The film's ending came with a pretty good twist too, which prevented the sequel from simply being a complete rehash. While [Rec.] remains a great movie, avoid the American remake Quarantine, which axed the Spanish version's twist and had much weaker acting. Stick with the original and enjoy the scares.
4. The Bay - (2012) - Barry Levinson
The director responsible for Rain Man might seem like an odd choice for a horror flick, but Barry Levinson showed that he had the chops to creep people out with last years The Bay.
The best horror is usually based somewhat in real-life and in The Bay's case, it takes the already creepy Cymothoa exigua and explores what would happen if a bunch of them mutated and decided to infect humans. Moving between various groups of people, we get to see the seaside town slowly descend into panic as the mutated crustaceans begin to spread.
The Bay could easily have ended up being ridiculously hammy but by keeping things low-key and reserved for most of the movie, Levinson manages to freak out the audience much more.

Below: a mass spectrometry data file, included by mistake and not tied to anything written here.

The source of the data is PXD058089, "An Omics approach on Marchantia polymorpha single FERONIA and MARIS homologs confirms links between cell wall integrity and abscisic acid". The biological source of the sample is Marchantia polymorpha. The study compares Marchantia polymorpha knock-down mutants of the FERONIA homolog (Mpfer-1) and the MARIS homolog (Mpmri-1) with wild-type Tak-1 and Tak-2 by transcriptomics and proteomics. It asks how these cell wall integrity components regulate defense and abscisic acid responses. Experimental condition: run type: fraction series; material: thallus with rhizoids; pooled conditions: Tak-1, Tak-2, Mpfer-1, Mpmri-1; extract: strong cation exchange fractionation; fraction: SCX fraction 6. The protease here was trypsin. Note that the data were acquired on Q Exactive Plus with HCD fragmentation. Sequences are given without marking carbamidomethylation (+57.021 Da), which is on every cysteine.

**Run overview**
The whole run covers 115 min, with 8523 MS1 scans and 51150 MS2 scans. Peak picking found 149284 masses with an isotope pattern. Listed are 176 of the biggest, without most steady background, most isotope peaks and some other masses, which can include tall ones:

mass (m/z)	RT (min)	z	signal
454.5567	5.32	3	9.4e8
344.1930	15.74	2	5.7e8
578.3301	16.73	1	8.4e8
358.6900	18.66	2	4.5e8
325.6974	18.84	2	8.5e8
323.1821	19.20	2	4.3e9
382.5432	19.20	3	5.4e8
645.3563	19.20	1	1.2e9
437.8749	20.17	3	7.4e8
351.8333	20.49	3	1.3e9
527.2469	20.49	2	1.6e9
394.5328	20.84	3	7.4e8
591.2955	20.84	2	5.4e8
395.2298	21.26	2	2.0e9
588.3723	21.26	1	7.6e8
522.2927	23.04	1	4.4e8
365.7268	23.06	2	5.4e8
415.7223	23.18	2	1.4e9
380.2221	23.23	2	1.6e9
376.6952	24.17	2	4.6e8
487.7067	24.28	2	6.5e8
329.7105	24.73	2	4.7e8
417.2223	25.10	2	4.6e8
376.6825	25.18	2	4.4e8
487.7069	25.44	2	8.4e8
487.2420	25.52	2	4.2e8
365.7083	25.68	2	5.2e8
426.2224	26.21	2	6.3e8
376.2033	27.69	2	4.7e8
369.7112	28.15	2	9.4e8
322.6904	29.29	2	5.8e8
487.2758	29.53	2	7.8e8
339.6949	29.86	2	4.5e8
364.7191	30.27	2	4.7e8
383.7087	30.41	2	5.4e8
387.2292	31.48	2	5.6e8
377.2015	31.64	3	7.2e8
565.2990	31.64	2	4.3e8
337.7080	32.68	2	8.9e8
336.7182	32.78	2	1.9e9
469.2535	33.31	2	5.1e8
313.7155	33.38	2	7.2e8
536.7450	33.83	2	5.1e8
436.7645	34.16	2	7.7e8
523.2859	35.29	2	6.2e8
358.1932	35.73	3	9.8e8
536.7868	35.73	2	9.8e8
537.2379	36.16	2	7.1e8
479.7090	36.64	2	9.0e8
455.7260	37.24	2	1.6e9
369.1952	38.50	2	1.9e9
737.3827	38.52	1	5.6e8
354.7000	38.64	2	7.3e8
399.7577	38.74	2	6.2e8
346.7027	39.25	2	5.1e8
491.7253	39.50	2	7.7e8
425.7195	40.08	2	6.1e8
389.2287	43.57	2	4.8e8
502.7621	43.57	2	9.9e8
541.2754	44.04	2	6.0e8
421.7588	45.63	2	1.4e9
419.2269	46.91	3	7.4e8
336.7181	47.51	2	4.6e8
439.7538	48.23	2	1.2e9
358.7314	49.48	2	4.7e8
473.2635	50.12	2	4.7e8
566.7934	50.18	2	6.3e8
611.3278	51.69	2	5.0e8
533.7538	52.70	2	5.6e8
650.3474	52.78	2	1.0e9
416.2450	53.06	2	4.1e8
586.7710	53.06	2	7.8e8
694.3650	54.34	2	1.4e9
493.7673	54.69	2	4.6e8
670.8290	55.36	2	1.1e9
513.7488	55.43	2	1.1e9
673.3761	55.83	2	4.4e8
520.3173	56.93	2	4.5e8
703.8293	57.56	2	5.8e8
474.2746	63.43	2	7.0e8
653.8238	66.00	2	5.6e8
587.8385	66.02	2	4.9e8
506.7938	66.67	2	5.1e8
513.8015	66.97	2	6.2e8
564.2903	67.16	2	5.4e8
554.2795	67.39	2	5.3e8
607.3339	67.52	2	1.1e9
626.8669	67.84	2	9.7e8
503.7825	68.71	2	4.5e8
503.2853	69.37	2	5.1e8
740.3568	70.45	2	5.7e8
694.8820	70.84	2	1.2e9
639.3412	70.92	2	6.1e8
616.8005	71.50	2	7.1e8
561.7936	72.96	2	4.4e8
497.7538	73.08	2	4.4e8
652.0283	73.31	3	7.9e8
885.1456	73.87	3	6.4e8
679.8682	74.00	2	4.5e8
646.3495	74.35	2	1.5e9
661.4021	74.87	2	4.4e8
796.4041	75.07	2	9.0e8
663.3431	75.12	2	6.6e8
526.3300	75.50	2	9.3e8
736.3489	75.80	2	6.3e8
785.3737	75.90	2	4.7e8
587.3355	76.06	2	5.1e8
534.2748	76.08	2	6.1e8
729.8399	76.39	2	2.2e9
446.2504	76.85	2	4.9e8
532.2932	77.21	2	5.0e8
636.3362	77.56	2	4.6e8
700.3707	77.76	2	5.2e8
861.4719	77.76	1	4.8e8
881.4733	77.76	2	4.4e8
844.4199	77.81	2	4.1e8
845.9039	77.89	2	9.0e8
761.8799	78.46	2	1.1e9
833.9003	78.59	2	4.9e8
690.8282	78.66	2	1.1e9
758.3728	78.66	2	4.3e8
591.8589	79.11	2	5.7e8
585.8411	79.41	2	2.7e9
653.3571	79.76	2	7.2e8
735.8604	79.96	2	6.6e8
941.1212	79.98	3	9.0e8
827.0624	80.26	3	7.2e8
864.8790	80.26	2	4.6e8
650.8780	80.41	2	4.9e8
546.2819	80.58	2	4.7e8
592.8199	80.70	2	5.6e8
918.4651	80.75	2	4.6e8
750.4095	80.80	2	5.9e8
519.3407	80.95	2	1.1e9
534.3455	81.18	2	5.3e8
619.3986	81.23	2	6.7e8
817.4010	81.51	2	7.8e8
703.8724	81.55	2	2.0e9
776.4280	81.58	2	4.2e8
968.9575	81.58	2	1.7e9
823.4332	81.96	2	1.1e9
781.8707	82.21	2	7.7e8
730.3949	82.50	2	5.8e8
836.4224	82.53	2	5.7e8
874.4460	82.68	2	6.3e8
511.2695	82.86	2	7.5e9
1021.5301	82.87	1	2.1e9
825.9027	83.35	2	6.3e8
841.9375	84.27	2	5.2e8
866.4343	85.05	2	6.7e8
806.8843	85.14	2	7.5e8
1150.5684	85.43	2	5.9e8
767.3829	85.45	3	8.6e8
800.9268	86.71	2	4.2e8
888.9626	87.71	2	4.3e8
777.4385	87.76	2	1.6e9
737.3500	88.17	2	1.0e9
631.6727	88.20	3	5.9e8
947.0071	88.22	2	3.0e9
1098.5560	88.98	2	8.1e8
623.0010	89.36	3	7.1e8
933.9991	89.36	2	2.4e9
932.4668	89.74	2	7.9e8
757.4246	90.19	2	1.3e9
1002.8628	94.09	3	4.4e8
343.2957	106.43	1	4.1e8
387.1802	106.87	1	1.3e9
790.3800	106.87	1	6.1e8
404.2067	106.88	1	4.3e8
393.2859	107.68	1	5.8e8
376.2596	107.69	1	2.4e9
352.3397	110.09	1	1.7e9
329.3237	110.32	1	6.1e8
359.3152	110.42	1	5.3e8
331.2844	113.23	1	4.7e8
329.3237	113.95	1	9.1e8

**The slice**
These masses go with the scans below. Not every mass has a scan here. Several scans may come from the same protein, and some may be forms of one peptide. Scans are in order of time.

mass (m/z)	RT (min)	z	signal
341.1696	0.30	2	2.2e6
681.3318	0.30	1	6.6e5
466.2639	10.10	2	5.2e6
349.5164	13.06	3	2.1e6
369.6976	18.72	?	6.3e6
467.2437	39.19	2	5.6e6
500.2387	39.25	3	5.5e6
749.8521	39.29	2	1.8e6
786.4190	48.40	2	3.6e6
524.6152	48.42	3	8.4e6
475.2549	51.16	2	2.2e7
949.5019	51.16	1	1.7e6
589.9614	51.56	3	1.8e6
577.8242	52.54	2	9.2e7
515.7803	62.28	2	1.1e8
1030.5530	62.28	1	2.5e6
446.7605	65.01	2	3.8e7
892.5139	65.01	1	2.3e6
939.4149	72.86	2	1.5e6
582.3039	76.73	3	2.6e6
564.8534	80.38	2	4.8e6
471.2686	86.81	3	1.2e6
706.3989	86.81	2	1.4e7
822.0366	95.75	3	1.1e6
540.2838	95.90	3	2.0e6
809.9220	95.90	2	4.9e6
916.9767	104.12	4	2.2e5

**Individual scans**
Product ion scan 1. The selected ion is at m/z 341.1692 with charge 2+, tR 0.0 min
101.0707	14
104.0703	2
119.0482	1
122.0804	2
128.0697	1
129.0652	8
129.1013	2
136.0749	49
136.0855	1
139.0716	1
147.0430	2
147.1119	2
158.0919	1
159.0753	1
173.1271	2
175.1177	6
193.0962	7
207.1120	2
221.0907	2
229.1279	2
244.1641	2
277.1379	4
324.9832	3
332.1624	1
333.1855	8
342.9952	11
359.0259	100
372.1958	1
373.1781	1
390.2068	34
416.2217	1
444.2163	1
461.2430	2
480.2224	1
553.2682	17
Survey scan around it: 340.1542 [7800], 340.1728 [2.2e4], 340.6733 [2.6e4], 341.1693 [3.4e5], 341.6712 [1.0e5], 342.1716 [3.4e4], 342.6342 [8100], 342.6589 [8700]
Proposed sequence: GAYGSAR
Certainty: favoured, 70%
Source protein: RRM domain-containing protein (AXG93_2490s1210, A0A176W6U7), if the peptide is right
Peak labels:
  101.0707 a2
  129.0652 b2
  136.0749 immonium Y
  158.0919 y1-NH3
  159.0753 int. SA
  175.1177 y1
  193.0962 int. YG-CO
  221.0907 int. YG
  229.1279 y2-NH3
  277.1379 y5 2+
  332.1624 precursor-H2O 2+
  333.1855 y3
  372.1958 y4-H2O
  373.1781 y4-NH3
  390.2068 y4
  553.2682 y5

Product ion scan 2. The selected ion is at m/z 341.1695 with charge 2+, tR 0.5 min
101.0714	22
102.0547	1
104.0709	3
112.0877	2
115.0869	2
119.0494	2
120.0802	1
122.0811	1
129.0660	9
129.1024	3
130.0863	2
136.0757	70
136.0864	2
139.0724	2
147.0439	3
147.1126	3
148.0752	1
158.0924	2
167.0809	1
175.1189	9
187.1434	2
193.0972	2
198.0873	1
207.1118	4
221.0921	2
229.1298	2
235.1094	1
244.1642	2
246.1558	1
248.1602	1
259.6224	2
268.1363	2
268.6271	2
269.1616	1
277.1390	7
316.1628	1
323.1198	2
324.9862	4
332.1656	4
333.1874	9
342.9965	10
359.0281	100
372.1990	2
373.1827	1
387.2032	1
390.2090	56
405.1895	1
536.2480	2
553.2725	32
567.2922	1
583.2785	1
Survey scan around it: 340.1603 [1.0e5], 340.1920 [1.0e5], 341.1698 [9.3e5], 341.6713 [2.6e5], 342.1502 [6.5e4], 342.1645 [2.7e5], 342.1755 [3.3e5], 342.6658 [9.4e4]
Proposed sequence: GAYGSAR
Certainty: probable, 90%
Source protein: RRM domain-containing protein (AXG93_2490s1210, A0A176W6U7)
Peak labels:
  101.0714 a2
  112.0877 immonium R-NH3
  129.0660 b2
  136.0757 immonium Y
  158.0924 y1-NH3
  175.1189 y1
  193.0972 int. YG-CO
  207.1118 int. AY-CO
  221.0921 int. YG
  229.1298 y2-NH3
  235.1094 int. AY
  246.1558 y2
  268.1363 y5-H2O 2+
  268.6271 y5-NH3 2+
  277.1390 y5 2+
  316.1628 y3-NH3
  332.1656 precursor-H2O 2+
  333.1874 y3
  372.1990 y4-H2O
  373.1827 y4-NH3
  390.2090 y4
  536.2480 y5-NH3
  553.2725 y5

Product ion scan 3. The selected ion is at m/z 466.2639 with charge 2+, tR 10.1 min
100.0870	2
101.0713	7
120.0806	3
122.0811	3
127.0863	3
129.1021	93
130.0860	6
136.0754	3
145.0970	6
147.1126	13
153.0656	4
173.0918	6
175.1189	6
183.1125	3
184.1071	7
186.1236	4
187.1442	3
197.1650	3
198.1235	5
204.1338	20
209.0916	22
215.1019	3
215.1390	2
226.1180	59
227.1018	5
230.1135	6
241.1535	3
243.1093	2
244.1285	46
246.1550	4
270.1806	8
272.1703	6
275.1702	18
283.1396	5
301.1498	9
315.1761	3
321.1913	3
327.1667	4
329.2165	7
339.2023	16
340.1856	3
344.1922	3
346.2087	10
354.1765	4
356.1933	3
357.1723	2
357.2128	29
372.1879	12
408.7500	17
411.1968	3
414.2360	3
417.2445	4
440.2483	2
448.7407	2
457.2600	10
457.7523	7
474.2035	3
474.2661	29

5. Lake Mungo - (2010)- Joel Anderson
Don't search this on YouTube! The second video that comes up has a thumbnail that completely ruins a part of the movie. Right, with that warning over, if there's one film you decide to check out from this list, make it Lake Mungo.
Set-up as a mock-documentary, Lake Mungo investigates the death of fifteen year old Alice Palmer after her body is discovered drowned in a nearby lake. Her family, wrought with grief, soon find themselves experiencing strange circumstances in their home. It sounds like your typical ghost movie, but it really isn't. It's as much an exploration of one family's grief after the loss of a family member as it is a horror film.
Having said that, it's still a terrifying movie. Found-footage films tend to rely on shock for their effect (just see [Rec.]), Lake Mungo subverts this by instead making you feel uneasy and really getting under your skin. The pacing is perfect, with numerous twists throughout its runtime. The ending will just leave you cold with how simple, but so darn terrifying it is.
Fortunately, this movie is now much easier to get a hold of. Several years ago there wasn't even a Region 2 version so you had to get hold of an import. Now though it's seen several releases, so there's no excuse not to have checked out this independent Australian gem.